Both cataract surgery and vitrectomy surgery can be performed together as a ‘combined surgery’.
Technically, there are a few additional considerations during the surgery but this is now a commonplace operation performed by vitreoretinal surgeons who have also been trained fully in cataract surgery.
- If (even mild) cataract already exists at the time of vitrectomy surgery, this is very likely to become worse over quite a short time. One study showed that 4 out of 5 patients who had vitrectomy (even including those without any pre-existing cataract) developed a cataract in the operated eye within 2 years and then went on to have cataract surgery. Having combined surgery means that a second operation is not necessary.
- If cataract surgery is performed after a vitrectomy it can be technically more difficult.
- The risks of a single combined operation are likely to be lower than two separate operations.
- Following a vitrectomy visual recovery can be slow. After the vision has begun to improve, the development of cataract later can be quite a disappointment for some, even if they have been warned. Combined surgery avoids this issue almost completely.
There are obviously circumstances when there are good reasons not to perform both operations together. Dr Chauhan will be happy to explain if this is the case.
Cataracts And Phakoemulsification
The cataract operation component of the combined operation is used to treat cataracts. A cataract is formed when the lens inside the eye goes cloudy. This is usually a slow process that occurs naturally with age, but it commonly follows vitrectomy within a year or two.
There are many symptoms of cataract including reduced vision, blurring, glare from bright lights and increasing short-sightedness. Some of these symptoms can be treated in the short term by changing glasses and using dark glasses, but the only lasting and most effective treatment is cataract surgery.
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What Does Combined Surgery For Vitreomacular Traction Syndrome Involve?
During a combined surgery, the cataract is removed first through a process called phakoemulsification. Phakoemulsification (phako for short) is the technique that has been used for several years as part of modern cataract surgery; Dr Chauhan has performed over 2500 phako operations since 1993.
Phako consists of making a small incision in the cornea (clear part of the front of the eye) and removing the cataract from within the lens capsule, a very thin bag in which the natural lens fits snugly. An artificial lens intraocular implant (or IOL) is then placed into the capsular bag, unfolding into place.
The second part of the surgery involves a vitrectomy (the removal of vitreous gel), which releases the area of traction upon the macular. This is followed by the peeling of the inner limiting membrane (ILM), with the entire procedure performed using small 25 (or 27) gauge implements to ensure no stitches are necessary.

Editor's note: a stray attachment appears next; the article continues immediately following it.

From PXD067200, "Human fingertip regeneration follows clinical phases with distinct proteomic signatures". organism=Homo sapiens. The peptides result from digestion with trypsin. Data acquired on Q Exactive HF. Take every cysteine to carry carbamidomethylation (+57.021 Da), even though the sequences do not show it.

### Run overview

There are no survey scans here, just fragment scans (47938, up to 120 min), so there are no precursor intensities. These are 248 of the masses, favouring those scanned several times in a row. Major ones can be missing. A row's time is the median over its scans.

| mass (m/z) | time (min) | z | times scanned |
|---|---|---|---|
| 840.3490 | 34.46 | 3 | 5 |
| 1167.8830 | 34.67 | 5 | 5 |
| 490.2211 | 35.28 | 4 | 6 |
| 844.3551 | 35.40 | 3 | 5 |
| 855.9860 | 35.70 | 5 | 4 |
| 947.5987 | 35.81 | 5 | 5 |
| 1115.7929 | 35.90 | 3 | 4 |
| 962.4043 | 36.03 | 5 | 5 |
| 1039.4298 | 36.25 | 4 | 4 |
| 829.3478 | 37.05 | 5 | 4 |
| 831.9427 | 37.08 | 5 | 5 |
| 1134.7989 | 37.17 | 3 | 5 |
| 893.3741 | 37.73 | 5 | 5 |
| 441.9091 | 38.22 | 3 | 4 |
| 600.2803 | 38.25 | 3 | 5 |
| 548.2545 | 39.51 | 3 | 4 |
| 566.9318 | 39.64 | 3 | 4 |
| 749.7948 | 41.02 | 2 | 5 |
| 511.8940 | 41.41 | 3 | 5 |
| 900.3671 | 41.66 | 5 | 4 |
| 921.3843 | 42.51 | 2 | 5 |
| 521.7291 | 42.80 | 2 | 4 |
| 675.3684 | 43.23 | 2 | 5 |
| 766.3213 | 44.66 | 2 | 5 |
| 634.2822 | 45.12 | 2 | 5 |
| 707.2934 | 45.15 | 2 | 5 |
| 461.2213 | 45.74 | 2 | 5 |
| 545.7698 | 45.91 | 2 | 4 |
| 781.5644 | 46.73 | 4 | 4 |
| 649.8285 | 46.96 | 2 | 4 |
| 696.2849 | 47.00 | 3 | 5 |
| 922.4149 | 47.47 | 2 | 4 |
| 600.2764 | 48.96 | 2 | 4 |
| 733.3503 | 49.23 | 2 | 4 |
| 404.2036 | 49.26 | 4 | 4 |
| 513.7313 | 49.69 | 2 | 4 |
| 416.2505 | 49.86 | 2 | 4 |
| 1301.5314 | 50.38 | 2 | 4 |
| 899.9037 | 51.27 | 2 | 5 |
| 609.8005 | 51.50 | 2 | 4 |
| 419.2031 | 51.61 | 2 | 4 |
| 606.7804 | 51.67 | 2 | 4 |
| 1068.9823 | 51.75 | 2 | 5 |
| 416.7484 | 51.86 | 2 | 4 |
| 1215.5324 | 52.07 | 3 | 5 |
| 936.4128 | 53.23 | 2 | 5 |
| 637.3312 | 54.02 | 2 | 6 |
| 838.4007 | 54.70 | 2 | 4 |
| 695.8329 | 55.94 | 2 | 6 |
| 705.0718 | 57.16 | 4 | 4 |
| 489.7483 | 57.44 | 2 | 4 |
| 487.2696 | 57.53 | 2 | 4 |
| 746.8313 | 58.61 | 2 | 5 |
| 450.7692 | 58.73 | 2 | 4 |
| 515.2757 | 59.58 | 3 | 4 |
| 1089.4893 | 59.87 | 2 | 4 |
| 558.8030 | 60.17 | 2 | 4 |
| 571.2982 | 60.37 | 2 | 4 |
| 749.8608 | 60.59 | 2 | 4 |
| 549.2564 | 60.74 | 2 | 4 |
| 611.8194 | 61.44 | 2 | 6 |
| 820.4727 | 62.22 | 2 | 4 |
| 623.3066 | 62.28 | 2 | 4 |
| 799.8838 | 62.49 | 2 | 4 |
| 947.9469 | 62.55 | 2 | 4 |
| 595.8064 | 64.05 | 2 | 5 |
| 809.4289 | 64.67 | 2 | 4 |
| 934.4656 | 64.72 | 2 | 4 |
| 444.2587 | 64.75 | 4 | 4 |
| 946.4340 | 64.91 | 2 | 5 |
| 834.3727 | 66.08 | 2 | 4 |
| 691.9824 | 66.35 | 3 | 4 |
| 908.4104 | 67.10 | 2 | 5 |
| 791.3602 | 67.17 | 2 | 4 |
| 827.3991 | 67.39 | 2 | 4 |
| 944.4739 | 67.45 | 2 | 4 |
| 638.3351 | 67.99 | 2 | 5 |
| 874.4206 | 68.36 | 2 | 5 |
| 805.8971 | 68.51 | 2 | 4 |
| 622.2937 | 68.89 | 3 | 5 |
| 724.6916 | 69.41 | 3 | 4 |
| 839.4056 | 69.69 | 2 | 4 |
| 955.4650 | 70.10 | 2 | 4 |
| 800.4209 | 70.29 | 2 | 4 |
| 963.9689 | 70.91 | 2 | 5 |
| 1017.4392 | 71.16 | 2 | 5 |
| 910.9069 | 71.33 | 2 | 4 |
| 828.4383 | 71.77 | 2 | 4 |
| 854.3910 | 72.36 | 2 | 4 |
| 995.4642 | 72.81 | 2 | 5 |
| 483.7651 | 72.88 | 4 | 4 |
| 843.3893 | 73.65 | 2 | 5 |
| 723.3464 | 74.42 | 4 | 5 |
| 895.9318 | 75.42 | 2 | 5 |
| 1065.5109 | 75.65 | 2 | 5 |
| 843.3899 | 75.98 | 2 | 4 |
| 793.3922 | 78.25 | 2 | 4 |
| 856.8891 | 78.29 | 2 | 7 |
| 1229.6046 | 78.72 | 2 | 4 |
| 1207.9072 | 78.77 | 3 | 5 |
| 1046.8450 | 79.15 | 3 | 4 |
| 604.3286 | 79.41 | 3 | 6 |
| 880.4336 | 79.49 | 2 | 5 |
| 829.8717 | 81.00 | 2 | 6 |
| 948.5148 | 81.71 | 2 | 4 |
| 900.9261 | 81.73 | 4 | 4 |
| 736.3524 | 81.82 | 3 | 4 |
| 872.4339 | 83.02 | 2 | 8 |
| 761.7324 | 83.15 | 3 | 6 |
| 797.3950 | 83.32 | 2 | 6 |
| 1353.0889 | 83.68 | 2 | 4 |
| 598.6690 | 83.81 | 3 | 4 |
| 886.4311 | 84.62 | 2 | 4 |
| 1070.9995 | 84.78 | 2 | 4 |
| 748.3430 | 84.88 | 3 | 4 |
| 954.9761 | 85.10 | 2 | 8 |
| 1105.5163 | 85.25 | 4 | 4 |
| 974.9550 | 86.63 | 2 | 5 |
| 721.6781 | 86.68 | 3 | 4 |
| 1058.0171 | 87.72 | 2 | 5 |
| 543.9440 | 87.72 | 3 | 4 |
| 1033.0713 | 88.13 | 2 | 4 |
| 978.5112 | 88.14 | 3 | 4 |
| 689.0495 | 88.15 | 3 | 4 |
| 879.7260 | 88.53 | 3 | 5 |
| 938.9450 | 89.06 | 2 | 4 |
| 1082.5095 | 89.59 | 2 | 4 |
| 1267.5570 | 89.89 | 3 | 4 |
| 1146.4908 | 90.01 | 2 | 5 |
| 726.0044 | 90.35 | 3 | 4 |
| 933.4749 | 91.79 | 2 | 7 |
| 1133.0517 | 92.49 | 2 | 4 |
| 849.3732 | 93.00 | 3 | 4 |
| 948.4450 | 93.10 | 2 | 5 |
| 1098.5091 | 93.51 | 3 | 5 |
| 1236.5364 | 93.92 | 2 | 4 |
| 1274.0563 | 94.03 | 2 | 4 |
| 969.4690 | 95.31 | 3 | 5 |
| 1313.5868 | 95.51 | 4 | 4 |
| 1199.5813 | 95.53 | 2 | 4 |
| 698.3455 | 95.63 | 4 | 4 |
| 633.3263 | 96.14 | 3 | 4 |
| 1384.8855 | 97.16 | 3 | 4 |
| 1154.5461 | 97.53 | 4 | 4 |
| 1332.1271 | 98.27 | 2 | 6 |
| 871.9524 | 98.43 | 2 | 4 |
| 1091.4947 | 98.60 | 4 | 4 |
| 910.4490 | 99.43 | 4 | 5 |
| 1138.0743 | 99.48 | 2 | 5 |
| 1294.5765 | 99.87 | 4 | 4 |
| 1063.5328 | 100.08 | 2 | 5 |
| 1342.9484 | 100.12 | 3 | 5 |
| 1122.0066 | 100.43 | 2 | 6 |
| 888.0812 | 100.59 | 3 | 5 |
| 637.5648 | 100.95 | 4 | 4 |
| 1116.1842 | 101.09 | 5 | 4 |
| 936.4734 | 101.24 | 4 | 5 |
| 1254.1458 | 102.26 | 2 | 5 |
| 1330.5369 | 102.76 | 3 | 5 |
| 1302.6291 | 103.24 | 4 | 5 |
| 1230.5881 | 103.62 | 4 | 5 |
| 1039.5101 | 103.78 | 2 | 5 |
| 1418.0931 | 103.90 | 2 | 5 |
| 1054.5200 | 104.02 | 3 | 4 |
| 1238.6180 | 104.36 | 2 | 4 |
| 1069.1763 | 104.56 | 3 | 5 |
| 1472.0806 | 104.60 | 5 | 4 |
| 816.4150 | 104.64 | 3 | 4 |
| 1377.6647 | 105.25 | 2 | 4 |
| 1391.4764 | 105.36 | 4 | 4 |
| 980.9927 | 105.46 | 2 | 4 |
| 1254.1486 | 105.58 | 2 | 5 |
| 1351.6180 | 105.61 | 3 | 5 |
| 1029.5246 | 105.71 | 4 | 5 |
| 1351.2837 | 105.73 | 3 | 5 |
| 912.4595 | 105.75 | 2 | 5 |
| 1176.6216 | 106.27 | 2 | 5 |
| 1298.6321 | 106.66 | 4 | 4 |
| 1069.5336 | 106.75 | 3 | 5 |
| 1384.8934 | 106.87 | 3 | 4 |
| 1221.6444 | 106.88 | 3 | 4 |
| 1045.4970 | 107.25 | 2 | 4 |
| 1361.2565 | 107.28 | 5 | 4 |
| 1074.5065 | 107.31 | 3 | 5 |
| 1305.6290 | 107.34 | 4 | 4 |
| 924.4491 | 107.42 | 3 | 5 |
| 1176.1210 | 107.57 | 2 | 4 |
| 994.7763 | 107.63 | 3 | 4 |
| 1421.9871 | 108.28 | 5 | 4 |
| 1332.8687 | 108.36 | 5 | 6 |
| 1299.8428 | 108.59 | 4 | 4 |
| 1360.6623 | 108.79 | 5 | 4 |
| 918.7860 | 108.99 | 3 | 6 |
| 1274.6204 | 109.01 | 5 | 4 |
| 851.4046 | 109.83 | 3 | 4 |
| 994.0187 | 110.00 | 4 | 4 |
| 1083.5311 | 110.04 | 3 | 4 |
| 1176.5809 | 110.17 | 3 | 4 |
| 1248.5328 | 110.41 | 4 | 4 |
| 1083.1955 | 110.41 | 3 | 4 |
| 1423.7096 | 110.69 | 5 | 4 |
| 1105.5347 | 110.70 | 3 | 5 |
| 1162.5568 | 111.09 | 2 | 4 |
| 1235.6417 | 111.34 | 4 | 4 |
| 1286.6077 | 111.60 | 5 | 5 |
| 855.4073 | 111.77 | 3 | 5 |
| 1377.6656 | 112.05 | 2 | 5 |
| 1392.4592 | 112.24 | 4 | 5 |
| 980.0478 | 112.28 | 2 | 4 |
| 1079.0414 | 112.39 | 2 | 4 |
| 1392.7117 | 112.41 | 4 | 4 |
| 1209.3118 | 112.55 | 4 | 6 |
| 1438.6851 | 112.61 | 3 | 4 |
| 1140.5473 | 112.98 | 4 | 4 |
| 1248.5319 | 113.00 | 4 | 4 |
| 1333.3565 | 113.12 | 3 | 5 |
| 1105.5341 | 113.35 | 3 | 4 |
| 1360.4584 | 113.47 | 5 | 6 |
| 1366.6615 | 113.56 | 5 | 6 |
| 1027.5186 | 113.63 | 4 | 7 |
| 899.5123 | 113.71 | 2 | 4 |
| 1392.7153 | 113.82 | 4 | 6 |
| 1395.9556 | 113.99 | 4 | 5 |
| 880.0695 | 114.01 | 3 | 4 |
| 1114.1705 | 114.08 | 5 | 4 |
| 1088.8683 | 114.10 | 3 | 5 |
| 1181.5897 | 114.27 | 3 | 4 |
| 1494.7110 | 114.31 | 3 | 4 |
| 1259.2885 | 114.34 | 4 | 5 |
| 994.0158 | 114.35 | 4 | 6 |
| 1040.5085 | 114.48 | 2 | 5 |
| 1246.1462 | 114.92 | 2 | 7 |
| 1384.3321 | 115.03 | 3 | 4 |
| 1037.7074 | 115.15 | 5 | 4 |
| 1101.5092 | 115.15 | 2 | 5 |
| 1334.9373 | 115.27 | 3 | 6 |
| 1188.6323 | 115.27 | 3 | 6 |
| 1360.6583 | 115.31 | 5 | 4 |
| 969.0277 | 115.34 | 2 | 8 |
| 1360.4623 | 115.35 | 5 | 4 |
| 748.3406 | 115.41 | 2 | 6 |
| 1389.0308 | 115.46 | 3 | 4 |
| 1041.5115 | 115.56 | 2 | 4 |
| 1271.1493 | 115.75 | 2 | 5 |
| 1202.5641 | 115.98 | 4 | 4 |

Will I Feel The Operation?
No. This surgery is almost always performed under local anaesthetic as a day case and the method is the same as that used for cataract or vitrectomy surgery. It involves some anaesthetic drops being put in your eye, followed by sedation with a drug injected into your vein. This will make you completely unaware of the anaesthetist giving you an injection of anaesthetic fluid around the outside of your eyeball.
The surgery is not painful but you should let the Dr Chauhan know if, as rarely occurs, you do feel any sensation in the eye. This is best done without talking as speaking makes your head (and eye) move.
Your anaesthetist will let you know how to signal this before the surgery. It is simple for more anaesthetic to be given straight away and this takes effect almost immediately. There is no need or benefit to being a martyr about this; the surgery is also easier if you are not in pain or discomfort. You will be lying on your back throughout the anaesthetic and surgery.
How Is The Operation Performed?
After the anaesthetic has been given, iodine solution will be used to clean around your eye. After this a plastic sheet (drape) will be used to cover your eye and face. Dr Chauhan and the anaesthetist will ensure that an oxygen and air mixture can flow freely under this sheet and that you can breathe easily. A hole will then be cut in the drape over your eye and a special clip used to hold it open. Dr Chauhan will then sit down and position a microscope above your eye and switch the light on. You may be able to see this light but it usually fades after a little while.
During the surgery itself, you will feel Dr Chauhan’s hands on your forehead and, occasionally, on the bridge of your nose. You may hear the theatre staff talking, as well various sounds made by the vitrectomy machine and possibly, music. You may feel a trickle of watery fluid down the side of your face but, whilst uncomfortable, this is not dangerous.
There are several steps to Phakoemulsification:
A tiny incision is made on one side of the cornea so that a second instrument can be used during the operation.
The main incision is made in order to introduce the phako probe and other instruments into the eye.
A thick gel is injected into the eye both to protect the inside of the eye and open up space within the eye.
An opening is torn in the front of the lens capsule.
Fluid is squirted between the lens capsule and the lens itself, separating the two prior to cataract extraction.
Phakoemulsification of the lens is performed using a phako probe that vibrates at 40kHz. This sets up a shock wave that partly liquefies the cataract and also cuts through the lens, sucking it up as it goes. This is done using many different techniques; Dr Chauhan uses the ‘stop and chop’ method in which the cataract is removed piecemeal.